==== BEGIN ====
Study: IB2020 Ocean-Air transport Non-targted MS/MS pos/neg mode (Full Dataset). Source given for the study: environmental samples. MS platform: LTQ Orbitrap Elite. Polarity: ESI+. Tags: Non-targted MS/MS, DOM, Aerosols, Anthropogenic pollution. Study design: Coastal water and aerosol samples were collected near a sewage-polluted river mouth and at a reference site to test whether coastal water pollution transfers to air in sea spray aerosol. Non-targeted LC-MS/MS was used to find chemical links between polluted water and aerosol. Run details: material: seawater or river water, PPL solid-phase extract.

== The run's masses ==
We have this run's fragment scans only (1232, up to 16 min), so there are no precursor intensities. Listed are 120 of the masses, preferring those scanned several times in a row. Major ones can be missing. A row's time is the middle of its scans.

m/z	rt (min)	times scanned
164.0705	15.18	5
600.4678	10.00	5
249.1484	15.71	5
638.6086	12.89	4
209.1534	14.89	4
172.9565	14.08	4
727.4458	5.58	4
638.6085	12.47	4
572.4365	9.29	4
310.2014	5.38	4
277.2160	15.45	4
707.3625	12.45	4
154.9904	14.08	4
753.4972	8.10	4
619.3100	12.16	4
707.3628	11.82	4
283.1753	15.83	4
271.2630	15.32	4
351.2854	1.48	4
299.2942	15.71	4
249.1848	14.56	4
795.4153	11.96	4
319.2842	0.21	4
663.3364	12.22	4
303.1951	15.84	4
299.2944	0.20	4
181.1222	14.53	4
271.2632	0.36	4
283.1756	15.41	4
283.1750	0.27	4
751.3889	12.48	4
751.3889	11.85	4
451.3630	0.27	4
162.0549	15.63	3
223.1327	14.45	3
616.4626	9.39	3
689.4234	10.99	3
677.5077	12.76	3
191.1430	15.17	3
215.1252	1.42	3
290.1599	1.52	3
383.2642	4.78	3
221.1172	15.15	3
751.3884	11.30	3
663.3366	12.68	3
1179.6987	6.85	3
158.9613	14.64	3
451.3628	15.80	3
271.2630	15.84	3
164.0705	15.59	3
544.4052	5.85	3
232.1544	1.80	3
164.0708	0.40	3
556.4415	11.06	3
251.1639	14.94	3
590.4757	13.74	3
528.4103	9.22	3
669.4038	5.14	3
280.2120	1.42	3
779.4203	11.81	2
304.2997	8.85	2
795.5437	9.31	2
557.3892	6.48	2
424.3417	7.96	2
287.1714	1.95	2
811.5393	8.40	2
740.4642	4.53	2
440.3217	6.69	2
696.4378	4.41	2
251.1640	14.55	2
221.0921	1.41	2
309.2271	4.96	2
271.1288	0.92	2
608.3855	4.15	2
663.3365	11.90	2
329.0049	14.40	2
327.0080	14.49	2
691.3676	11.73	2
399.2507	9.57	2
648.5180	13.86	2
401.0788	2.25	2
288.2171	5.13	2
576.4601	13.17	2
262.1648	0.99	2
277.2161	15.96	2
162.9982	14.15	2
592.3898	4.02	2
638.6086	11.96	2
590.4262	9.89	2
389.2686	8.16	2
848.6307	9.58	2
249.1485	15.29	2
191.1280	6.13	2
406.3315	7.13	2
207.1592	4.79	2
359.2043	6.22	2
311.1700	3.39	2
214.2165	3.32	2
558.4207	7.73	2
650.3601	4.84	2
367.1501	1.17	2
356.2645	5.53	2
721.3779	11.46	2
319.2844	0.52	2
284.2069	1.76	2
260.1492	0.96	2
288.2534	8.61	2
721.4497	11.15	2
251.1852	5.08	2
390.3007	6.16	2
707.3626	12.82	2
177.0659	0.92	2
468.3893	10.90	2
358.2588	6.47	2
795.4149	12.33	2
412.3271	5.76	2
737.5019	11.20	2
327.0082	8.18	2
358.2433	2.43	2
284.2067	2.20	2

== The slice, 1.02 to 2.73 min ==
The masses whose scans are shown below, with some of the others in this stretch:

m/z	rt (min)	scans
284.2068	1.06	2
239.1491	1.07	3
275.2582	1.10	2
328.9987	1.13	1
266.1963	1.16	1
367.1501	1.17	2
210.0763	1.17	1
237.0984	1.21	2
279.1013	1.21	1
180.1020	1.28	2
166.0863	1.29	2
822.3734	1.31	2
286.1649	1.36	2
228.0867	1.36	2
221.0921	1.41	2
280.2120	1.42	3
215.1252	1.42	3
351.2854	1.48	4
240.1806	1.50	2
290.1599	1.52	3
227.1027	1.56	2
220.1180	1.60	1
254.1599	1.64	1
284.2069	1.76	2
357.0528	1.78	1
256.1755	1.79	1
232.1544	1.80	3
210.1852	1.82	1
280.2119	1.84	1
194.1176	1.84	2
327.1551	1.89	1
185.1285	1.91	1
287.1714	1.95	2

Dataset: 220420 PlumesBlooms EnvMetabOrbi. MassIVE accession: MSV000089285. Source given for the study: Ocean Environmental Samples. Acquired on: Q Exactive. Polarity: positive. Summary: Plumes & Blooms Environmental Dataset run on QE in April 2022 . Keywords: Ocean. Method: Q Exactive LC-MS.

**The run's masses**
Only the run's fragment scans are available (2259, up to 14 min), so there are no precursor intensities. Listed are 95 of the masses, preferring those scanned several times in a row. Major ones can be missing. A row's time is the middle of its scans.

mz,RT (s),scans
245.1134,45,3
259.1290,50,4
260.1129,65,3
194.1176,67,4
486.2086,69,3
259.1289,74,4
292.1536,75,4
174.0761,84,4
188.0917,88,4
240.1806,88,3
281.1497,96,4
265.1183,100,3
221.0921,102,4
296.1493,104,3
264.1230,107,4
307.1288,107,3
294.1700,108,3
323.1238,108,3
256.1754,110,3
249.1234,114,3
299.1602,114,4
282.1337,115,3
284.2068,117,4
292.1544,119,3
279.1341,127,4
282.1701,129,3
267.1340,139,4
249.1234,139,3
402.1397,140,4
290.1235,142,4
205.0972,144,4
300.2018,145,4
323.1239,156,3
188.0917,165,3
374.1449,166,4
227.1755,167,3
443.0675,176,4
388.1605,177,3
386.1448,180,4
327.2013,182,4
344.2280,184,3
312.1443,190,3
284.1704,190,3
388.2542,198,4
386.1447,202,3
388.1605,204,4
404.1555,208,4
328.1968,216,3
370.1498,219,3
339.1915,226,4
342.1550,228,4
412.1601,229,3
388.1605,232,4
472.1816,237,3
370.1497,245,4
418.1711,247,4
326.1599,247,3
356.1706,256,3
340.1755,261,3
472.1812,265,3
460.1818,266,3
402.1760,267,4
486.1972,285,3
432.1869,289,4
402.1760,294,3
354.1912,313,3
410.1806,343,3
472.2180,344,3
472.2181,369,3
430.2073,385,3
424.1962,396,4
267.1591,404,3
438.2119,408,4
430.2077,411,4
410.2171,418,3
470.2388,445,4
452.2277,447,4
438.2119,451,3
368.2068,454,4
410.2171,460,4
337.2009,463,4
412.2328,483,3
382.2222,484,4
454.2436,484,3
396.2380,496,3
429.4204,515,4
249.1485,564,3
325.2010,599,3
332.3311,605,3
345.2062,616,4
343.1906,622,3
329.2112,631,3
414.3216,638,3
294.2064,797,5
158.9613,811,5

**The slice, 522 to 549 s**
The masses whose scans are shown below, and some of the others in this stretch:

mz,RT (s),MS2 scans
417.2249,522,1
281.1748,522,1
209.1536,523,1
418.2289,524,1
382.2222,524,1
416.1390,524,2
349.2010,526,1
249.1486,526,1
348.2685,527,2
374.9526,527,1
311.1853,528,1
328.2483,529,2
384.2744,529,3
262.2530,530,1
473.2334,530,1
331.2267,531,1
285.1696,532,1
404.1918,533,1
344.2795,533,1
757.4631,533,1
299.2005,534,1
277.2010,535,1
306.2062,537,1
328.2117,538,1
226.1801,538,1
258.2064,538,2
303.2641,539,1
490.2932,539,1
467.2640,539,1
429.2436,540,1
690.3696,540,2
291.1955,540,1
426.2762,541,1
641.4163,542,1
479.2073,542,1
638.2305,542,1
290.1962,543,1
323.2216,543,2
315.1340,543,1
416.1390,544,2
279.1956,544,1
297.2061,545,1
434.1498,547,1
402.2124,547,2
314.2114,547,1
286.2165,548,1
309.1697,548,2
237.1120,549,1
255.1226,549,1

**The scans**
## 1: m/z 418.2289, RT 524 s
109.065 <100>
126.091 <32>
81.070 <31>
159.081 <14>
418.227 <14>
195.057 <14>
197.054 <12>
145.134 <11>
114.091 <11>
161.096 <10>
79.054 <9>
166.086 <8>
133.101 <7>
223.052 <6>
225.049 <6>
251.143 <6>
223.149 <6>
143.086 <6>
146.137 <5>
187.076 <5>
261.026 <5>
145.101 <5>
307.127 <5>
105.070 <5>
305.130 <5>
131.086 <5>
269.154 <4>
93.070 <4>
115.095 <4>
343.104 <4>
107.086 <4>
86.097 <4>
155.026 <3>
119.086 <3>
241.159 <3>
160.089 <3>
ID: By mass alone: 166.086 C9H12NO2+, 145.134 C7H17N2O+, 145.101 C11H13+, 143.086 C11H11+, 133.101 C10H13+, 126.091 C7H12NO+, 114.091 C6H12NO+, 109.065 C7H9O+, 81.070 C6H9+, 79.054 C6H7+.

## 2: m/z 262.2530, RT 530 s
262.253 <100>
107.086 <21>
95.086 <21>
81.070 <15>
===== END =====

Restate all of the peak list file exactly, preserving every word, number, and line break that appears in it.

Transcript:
Study: IB2020 Ocean-Air transport Non-targted MS/MS pos/neg mode (Full Dataset). Source given for the study: environmental samples. MS platform: LTQ Orbitrap Elite. Polarity: ESI+. Tags: Non-targted MS/MS, DOM, Aerosols, Anthropogenic pollution. Study design: Coastal water and aerosol samples were collected near a sewage-polluted river mouth and at a reference site to test whether coastal water pollution transfers to air in sea spray aerosol. Non-targeted LC-MS/MS was used to find chemical links between polluted water and aerosol. Run details: material: seawater or river water, PPL solid-phase extract.

== The run's masses ==
We have this run's fragment scans only (1232, up to 16 min), so there are no precursor intensities. Listed are 120 of the masses, preferring those scanned several times in a row. Major ones can be missing. A row's time is the middle of its scans.

m/z	rt (min)	times scanned
164.0705	15.18	5
600.4678	10.00	5
249.1484	15.71	5
638.6086	12.89	4
209.1534	14.89	4
172.9565	14.08	4
727.4458	5.58	4
638.6085	12.47	4
572.4365	9.29	4
310.2014	5.38	4
277.2160	15.45	4
707.3625	12.45	4
154.9904	14.08	4
753.4972	8.10	4
619.3100	12.16	4
707.3628	11.82	4
283.1753	15.83	4
271.2630	15.32	4
351.2854	1.48	4
299.2942	15.71	4
249.1848	14.56	4
795.4153	11.96	4
319.2842	0.21	4
663.3364	12.22	4
303.1951	15.84	4
299.2944	0.20	4
181.1222	14.53	4
271.2632	0.36	4
283.1756	15.41	4
283.1750	0.27	4
751.3889	12.48	4
751.3889	11.85	4
451.3630	0.27	4
162.0549	15.63	3
223.1327	14.45	3
616.4626	9.39	3
689.4234	10.99	3
677.5077	12.76	3
191.1430	15.17	3
215.1252	1.42	3
290.1599	1.52	3
383.2642	4.78	3
221.1172	15.15	3
751.3884	11.30	3
663.3366	12.68	3
1179.6987	6.85	3
158.9613	14.64	3
451.3628	15.80	3
271.2630	15.84	3
164.0705	15.59	3
544.4052	5.85	3
232.1544	1.80	3
164.0708	0.40	3
556.4415	11.06	3
251.1639	14.94	3
590.4757	13.74	3
528.4103	9.22	3
669.4038	5.14	3
280.2120	1.42	3
779.4203	11.81	2
304.2997	8.85	2
795.5437	9.31	2
557.3892	6.48	2
424.3417	7.96	2
287.1714	1.95	2
811.5393	8.40	2
740.4642	4.53	2
440.3217	6.69	2
696.4378	4.41	2
251.1640	14.55	2
221.0921	1.41	2
309.2271	4.96	2
271.1288	0.92	2
608.3855	4.15	2
663.3365	11.90	2
329.0049	14.40	2
327.0080	14.49	2
691.3676	11.73	2
399.2507	9.57	2
648.5180	13.86	2
401.0788	2.25	2
288.2171	5.13	2
576.4601	13.17	2
262.1648	0.99	2
277.2161	15.96	2
162.9982	14.15	2
592.3898	4.02	2
638.6086	11.96	2
590.4262	9.89	2
389.2686	8.16	2
848.6307	9.58	2
249.1485	15.29	2
191.1280	6.13	2
406.3315	7.13	2
207.1592	4.79	2
359.2043	6.22	2
311.1700	3.39	2
214.2165	3.32	2
558.4207	7.73	2
650.3601	4.84	2
367.1501	1.17	2
356.2645	5.53	2
721.3779	11.46	2
319.2844	0.52	2
284.2069	1.76	2
260.1492	0.96	2
288.2534	8.61	2
721.4497	11.15	2
251.1852	5.08	2
390.3007	6.16	2
707.3626	12.82	2
177.0659	0.92	2
468.3893	10.90	2
358.2588	6.47	2
795.4149	12.33	2
412.3271	5.76	2
737.5019	11.20	2
327.0082	8.18	2
358.2433	2.43	2
284.2067	2.20	2

== The slice, 1.02 to 2.73 min ==
The masses whose scans are shown below, with some of the others in this stretch:

m/z	rt (min)	scans
284.2068	1.06	2
239.1491	1.07	3
275.2582	1.10	2
328.9987	1.13	1
266.1963	1.16	1
367.1501	1.17	2
210.0763	1.17	1
237.0984	1.21	2
279.1013	1.21	1
180.1020	1.28	2
166.0863	1.29	2
822.3734	1.31	2
286.1649	1.36	2
228.0867	1.36	2
221.0921	1.41	2
280.2120	1.42	3
215.1252	1.42	3
351.2854	1.48	4
240.1806	1.50	2
290.1599	1.52	3
227.1027	1.56	2
220.1180	1.60	1
254.1599	1.64	1
284.2069	1.76	2
357.0528	1.78	1
256.1755	1.79	1
232.1544	1.80	3
210.1852	1.82	1
280.2119	1.84	1
194.1176	1.84	2
327.1551	1.89	1
185.1285	1.91	1
287.1714	1.95	2

Dataset: 220420 PlumesBlooms EnvMetabOrbi. MassIVE accession: MSV000089285. Source given for the study: Ocean Environmental Samples. Acquired on: Q Exactive. Polarity: positive. Summary: Plumes & Blooms Environmental Dataset run on QE in April 2022 . Keywords: Ocean. Method: Q Exactive LC-MS.

**The run's masses**
Only the run's fragment scans are available (2259, up to 14 min), so there are no precursor intensities. Listed are 95 of the masses, preferring those scanned several times in a row. Major ones can be missing. A row's time is the middle of its scans.

mz,RT (s),scans
245.1134,45,3
259.1290,50,4
260.1129,65,3
194.1176,67,4
486.2086,69,3
259.1289,74,4
292.1536,75,4
174.0761,84,4
188.0917,88,4
240.1806,88,3
281.1497,96,4
265.1183,100,3
221.0921,102,4
296.1493,104,3
264.1230,107,4
307.1288,107,3
294.1700,108,3
323.1238,108,3
256.1754,110,3
249.1234,114,3
299.1602,114,4
282.1337,115,3
284.2068,117,4
292.1544,119,3
279.1341,127,4
282.1701,129,3
267.1340,139,4
249.1234,139,3
402.1397,140,4
290.1235,142,4
205.0972,144,4
300.2018,145,4
323.1239,156,3
188.0917,165,3
374.1449,166,4
227.1755,167,3
443.0675,176,4
388.1605,177,3
386.1448,180,4
327.2013,182,4
344.2280,184,3
312.1443,190,3
284.1704,190,3
388.2542,198,4
386.1447,202,3
388.1605,204,4
404.1555,208,4
328.1968,216,3
370.1498,219,3
339.1915,226,4
342.1550,228,4
412.1601,229,3
388.1605,232,4
472.1816,237,3
370.1497,245,4
418.1711,247,4
326.1599,247,3
356.1706,256,3
340.1755,261,3
472.1812,265,3
460.1818,266,3
402.1760,267,4
486.1972,285,3
432.1869,289,4
402.1760,294,3
354.1912,313,3
410.1806,343,3
472.2180,344,3
472.2181,369,3
430.2073,385,3
424.1962,396,4
267.1591,404,3
438.2119,408,4
430.2077,411,4
410.2171,418,3
470.2388,445,4
452.2277,447,4
438.2119,451,3
368.2068,454,4
410.2171,460,4
337.2009,463,4
412.2328,483,3
382.2222,484,4
454.2436,484,3
396.2380,496,3
429.4204,515,4
249.1485,564,3
325.2010,599,3
332.3311,605,3
345.2062,616,4
343.1906,622,3
329.2112,631,3
414.3216,638,3
294.2064,797,5
158.9613,811,5

**The slice, 522 to 549 s**
The masses whose scans are shown below, and some of the others in this stretch:

mz,RT (s),MS2 scans
417.2249,522,1
281.1748,522,1
209.1536,523,1
418.2289,524,1
382.2222,524,1
416.1390,524,2
349.2010,526,1
249.1486,526,1
348.2685,527,2
374.9526,527,1
311.1853,528,1
328.2483,529,2
384.2744,529,3
262.2530,530,1
473.2334,530,1
331.2267,531,1
285.1696,532,1
404.1918,533,1
344.2795,533,1
757.4631,533,1
299.2005,534,1
277.2010,535,1
306.2062,537,1
328.2117,538,1
226.1801,538,1
258.2064,538,2
303.2641,539,1
490.2932,539,1
467.2640,539,1
429.2436,540,1
690.3696,540,2
291.1955,540,1
426.2762,541,1
641.4163,542,1
479.2073,542,1
638.2305,542,1
290.1962,543,1
323.2216,543,2
315.1340,543,1
416.1390,544,2
279.1956,544,1
297.2061,545,1
434.1498,547,1
402.2124,547,2
314.2114,547,1
286.2165,548,1
309.1697,548,2
237.1120,549,1
255.1226,549,1

**The scans**
## 1: m/z 418.2289, RT 524 s
109.065 <100>
126.091 <32>
81.070 <31>
159.081 <14>
418.227 <14>
195.057 <14>
197.054 <12>
145.134 <11>
114.091 <11>
161.096 <10>
79.054 <9>
166.086 <8>
133.101 <7>
223.052 <6>
225.049 <6>
251.143 <6>
223.149 <6>
143.086 <6>
146.137 <5>
187.076 <5>
261.026 <5>
145.101 <5>
307.127 <5>
105.070 <5>
305.130 <5>
131.086 <5>
269.154 <4>
93.070 <4>
115.095 <4>
343.104 <4>
107.086 <4>
86.097 <4>
155.026 <3>
119.086 <3>
241.159 <3>
160.089 <3>
ID: By mass alone: 166.086 C9H12NO2+, 145.134 C7H17N2O+, 145.101 C11H13+, 143.086 C11H11+, 133.101 C10H13+, 126.091 C7H12NO+, 114.091 C6H12NO+, 109.065 C7H9O+, 81.070 C6H9+, 79.054 C6H7+.

## 2: m/z 262.2530, RT 530 s
262.253 <100>
107.086 <21>
95.086 <21>
81.070 <15>